Lyric writing can be challenging if it’s not organised. Songwriting requires certain skills and methods to keep you focused.
Here are some reasons songwriting could be hard:
- Words and music don’t always fit
- Writer’s block could affect anyone
- You may need to learn some music theory
- You don’t play an instrument
- Songs are a complex mixture of moving parts
If you want to write song lyrics, you should follow the tips in this article. It will make writing great songs easier, but good lyrics will always be challenging—even for the best musicians. If it was easy, everyone would write music, right?
Can I Write Songs Without Playing an Instrument?
Don’t worry if you can’t play an instrument: you can still write excellent lyrics. Although writing music is indeed far more comfortable when you know how to play the guitar, piano, or other instruments—playing an instrument isn’t a requirement for being an excellent songwriter.
To be a good songwriter, you’ll need a good musical ear, the ability to connect with an audience, a mastery of language, an understanding of musical styles, and the willingness to collaborate.
If you have these qualities, you can write excellent music without an instrument.
However, learning to play an instrument is rewarding, and an incredible teacher. It can enhance your lyric writing hugely, but it’s not essential.
How Important is Harmonising?
The most challenging aspect of songwriting, especially if you’re new to the music creative process, is harmonising. You’ll need to build great harmony alongside your lyrics to create a successful song.
However, don’t worry about harmonising if you’re new to lyric writing. It’s a skill that can come later. First, focus on lyrics, and everything will follow.
What’s the Difference Between Good and Great Songwriting?
The key difference between average songwriters is one word: consistency. It’s probably the only thing that separates famous songwriters from someone who makes music as a hobby on the side.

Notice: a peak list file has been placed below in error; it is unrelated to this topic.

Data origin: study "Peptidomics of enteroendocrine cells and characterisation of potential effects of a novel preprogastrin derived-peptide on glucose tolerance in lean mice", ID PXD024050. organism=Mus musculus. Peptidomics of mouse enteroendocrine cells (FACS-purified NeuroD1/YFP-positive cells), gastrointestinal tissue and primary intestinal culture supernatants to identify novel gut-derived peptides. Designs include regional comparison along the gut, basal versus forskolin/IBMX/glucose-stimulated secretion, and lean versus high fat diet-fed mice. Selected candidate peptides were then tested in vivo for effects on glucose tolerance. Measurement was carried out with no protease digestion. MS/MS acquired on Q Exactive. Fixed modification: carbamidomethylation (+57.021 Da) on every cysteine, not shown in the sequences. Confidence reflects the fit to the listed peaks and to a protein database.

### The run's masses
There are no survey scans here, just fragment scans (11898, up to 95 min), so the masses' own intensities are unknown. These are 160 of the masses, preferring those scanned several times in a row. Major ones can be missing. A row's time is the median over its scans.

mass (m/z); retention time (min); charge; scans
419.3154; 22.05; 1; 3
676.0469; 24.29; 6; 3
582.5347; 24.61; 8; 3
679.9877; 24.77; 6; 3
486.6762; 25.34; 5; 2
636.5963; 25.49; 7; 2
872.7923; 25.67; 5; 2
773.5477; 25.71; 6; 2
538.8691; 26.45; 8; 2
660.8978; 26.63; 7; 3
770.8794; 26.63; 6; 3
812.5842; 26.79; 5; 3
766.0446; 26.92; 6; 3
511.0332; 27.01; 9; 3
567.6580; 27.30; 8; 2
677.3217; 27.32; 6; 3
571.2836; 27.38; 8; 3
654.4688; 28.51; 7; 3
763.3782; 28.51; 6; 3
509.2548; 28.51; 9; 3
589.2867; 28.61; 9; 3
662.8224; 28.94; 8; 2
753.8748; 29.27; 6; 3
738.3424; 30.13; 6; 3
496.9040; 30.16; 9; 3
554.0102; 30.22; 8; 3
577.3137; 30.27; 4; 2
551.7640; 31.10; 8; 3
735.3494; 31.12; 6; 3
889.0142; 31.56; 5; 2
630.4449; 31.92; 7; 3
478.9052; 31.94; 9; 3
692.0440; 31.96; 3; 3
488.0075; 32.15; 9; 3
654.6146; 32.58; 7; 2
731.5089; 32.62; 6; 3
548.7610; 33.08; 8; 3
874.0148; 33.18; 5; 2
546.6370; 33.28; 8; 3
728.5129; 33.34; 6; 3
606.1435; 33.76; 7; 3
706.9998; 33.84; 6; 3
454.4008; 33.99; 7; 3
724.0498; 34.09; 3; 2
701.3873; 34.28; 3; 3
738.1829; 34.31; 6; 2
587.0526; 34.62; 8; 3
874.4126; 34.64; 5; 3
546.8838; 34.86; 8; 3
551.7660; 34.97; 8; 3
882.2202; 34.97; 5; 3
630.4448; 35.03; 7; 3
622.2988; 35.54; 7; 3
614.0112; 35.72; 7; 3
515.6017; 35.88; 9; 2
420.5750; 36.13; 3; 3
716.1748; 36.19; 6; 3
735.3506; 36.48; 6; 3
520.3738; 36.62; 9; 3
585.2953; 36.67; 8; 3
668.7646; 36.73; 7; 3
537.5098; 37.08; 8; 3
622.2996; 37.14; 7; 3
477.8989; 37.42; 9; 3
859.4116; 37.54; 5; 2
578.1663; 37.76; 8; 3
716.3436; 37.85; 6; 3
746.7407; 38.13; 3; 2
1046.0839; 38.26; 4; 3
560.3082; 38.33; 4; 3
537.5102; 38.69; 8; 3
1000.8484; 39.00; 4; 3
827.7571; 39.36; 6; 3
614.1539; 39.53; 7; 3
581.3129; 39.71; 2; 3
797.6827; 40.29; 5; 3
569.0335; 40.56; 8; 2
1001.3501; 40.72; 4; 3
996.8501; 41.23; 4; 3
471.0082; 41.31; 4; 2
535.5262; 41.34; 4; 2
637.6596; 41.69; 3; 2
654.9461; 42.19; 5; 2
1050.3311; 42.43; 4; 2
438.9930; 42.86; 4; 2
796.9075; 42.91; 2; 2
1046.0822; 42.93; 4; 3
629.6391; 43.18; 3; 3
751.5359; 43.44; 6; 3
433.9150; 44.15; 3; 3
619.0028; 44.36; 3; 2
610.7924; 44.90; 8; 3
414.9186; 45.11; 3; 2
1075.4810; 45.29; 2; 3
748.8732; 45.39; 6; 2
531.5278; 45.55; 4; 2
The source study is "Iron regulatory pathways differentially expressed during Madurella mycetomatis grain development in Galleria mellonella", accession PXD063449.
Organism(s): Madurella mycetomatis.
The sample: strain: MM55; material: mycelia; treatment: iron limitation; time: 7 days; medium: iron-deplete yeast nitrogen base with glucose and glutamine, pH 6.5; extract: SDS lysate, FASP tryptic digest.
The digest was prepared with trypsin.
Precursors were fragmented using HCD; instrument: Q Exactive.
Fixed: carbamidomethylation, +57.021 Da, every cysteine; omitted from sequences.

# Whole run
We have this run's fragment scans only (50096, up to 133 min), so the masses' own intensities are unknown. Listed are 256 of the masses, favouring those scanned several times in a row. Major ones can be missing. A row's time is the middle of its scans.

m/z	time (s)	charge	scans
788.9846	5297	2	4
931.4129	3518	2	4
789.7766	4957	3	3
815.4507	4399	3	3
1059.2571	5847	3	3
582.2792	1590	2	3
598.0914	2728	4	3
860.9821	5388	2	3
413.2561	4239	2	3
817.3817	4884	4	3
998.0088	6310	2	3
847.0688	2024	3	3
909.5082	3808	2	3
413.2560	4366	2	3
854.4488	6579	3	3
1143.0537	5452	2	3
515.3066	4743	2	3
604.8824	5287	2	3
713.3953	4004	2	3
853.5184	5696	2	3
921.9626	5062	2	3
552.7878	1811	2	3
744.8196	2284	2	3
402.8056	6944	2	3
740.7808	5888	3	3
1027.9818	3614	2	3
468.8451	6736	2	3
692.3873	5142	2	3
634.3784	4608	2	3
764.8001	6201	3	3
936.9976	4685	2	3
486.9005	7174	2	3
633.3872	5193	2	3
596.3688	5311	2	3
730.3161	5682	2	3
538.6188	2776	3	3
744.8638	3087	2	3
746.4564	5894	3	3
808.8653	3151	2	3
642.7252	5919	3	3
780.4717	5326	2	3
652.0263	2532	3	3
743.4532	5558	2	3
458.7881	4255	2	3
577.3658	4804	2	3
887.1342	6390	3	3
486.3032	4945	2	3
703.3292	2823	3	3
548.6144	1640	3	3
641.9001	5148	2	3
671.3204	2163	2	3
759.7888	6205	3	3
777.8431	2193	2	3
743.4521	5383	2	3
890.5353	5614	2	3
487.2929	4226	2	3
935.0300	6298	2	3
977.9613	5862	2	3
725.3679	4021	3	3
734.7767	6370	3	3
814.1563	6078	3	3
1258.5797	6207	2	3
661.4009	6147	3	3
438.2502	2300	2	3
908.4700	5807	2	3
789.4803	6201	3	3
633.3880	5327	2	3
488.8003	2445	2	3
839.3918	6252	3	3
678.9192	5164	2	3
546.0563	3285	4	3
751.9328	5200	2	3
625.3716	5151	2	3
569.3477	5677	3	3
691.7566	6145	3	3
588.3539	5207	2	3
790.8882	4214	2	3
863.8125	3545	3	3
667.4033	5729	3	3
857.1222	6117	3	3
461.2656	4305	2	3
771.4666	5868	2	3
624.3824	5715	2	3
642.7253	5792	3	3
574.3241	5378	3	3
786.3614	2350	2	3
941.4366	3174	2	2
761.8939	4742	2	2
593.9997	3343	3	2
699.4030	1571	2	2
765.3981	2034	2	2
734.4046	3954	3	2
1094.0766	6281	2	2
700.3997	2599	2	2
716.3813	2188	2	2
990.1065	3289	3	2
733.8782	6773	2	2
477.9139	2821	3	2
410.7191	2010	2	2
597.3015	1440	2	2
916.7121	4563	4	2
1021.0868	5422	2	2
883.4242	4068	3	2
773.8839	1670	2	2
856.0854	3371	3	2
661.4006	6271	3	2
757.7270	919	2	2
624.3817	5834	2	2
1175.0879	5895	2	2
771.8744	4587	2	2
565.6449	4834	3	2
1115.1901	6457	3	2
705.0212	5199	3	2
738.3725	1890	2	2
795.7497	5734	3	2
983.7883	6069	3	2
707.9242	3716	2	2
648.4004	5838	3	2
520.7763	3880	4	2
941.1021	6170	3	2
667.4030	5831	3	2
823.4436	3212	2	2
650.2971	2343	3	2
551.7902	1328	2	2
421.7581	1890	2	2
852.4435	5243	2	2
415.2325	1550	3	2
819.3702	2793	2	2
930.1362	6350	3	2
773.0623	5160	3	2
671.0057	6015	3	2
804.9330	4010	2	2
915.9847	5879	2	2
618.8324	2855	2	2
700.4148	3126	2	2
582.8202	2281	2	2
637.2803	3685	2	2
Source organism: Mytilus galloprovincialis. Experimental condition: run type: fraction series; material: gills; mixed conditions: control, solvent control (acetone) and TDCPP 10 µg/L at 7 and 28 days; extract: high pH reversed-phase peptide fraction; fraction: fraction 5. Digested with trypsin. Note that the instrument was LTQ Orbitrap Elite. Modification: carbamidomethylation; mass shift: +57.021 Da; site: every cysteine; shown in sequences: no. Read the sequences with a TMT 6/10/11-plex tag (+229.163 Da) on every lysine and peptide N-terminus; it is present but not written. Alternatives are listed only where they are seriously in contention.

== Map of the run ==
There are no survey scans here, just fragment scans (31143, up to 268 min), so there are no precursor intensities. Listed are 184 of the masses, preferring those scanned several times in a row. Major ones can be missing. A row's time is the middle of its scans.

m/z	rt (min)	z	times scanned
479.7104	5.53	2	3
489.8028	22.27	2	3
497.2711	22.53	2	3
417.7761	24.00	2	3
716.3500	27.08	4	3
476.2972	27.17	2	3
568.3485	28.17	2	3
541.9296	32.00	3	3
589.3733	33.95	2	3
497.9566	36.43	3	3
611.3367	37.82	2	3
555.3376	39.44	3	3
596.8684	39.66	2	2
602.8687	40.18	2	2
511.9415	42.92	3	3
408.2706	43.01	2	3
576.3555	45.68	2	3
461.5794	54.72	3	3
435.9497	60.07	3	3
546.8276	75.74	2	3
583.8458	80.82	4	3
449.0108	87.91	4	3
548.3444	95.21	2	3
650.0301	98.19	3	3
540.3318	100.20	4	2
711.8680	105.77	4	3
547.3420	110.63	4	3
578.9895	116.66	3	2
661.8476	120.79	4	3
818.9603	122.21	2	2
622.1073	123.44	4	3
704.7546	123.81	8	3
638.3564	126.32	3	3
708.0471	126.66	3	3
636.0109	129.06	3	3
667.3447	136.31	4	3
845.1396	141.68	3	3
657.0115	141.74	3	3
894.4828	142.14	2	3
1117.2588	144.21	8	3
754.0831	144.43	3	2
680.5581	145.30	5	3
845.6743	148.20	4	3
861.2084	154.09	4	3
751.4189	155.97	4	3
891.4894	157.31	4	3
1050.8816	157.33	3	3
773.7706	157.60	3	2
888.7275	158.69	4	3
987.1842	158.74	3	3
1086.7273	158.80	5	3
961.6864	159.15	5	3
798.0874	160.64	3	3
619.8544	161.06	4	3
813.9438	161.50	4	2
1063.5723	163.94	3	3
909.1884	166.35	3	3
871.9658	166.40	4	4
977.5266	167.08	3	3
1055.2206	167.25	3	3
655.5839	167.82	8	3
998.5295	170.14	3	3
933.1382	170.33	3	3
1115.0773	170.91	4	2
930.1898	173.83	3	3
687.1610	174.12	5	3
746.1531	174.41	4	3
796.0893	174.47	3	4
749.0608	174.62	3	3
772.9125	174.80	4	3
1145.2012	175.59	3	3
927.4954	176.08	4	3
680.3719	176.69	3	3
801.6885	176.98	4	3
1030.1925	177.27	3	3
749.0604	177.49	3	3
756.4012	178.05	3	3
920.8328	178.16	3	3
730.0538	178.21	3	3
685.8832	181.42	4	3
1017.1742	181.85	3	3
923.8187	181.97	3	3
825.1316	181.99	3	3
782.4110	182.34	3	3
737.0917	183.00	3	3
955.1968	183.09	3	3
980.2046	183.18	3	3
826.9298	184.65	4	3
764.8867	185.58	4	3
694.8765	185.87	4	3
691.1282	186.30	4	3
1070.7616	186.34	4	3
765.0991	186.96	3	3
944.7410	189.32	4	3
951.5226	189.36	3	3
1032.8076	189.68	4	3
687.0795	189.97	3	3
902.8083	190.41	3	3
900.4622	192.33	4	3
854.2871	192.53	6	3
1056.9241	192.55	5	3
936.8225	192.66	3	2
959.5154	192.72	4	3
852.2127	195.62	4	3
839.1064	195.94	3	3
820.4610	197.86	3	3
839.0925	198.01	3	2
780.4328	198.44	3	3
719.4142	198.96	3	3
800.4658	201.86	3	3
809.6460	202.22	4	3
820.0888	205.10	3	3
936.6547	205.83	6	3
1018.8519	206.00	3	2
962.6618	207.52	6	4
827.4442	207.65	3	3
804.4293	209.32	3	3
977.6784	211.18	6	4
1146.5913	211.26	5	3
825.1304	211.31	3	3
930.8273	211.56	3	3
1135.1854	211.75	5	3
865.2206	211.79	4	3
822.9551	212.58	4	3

You can stumble on an excellent song idea that grabs everyone’s attention. However, the chances of stumbling on a great song twice are slim.
Songwriters who consistently write excellent lyrics do the following things:
- Study the technique of songwriting
- Don’t accept food songs; instead, always strive for greatness
- Consistently write (even when they don’t feel like doing so)
- Develop the skill of listening to their own songs with objectivity
- Always willing to get advice from other musicians
Whether you’re trying to grow an audience on social media, trying to grab the attention of music personnel, or writing songs for your own pleasure—the key is to strive for consistency. It’s the real proof of excellence.
How Long to Write a Good Song?
There’s no direct answer to how long it takes to write a good song. Why? Because some songwriters can churn out classics in minutes, whereas other songwriters take weeks to complete one song.
Here’s the truth: it doesn’t matter. Do whatever works for you when creating your own music.
Now, of course, if you’re signed to a record company, they may have deadlines. As a result, you may need to speed up your creative process.
That said, the average songwriter can take as long as they need. Paul McCartney famously wrote the lyrics to “Let It Be” within 5 minutes after waking up from a dream.
Learn To Write Song Lyrics Today
The process of writing great songs may seem like an overwhelming art form, but you can master it and write better lyrics with an excellent songwriting course.
By choosing a course on learning to write lyrics, you’ll create memorable music in no time. Not only that, you can learn how to calculate songwriting splits, understand the full creative process, learn content and genre, and the top songwriting tips from experts.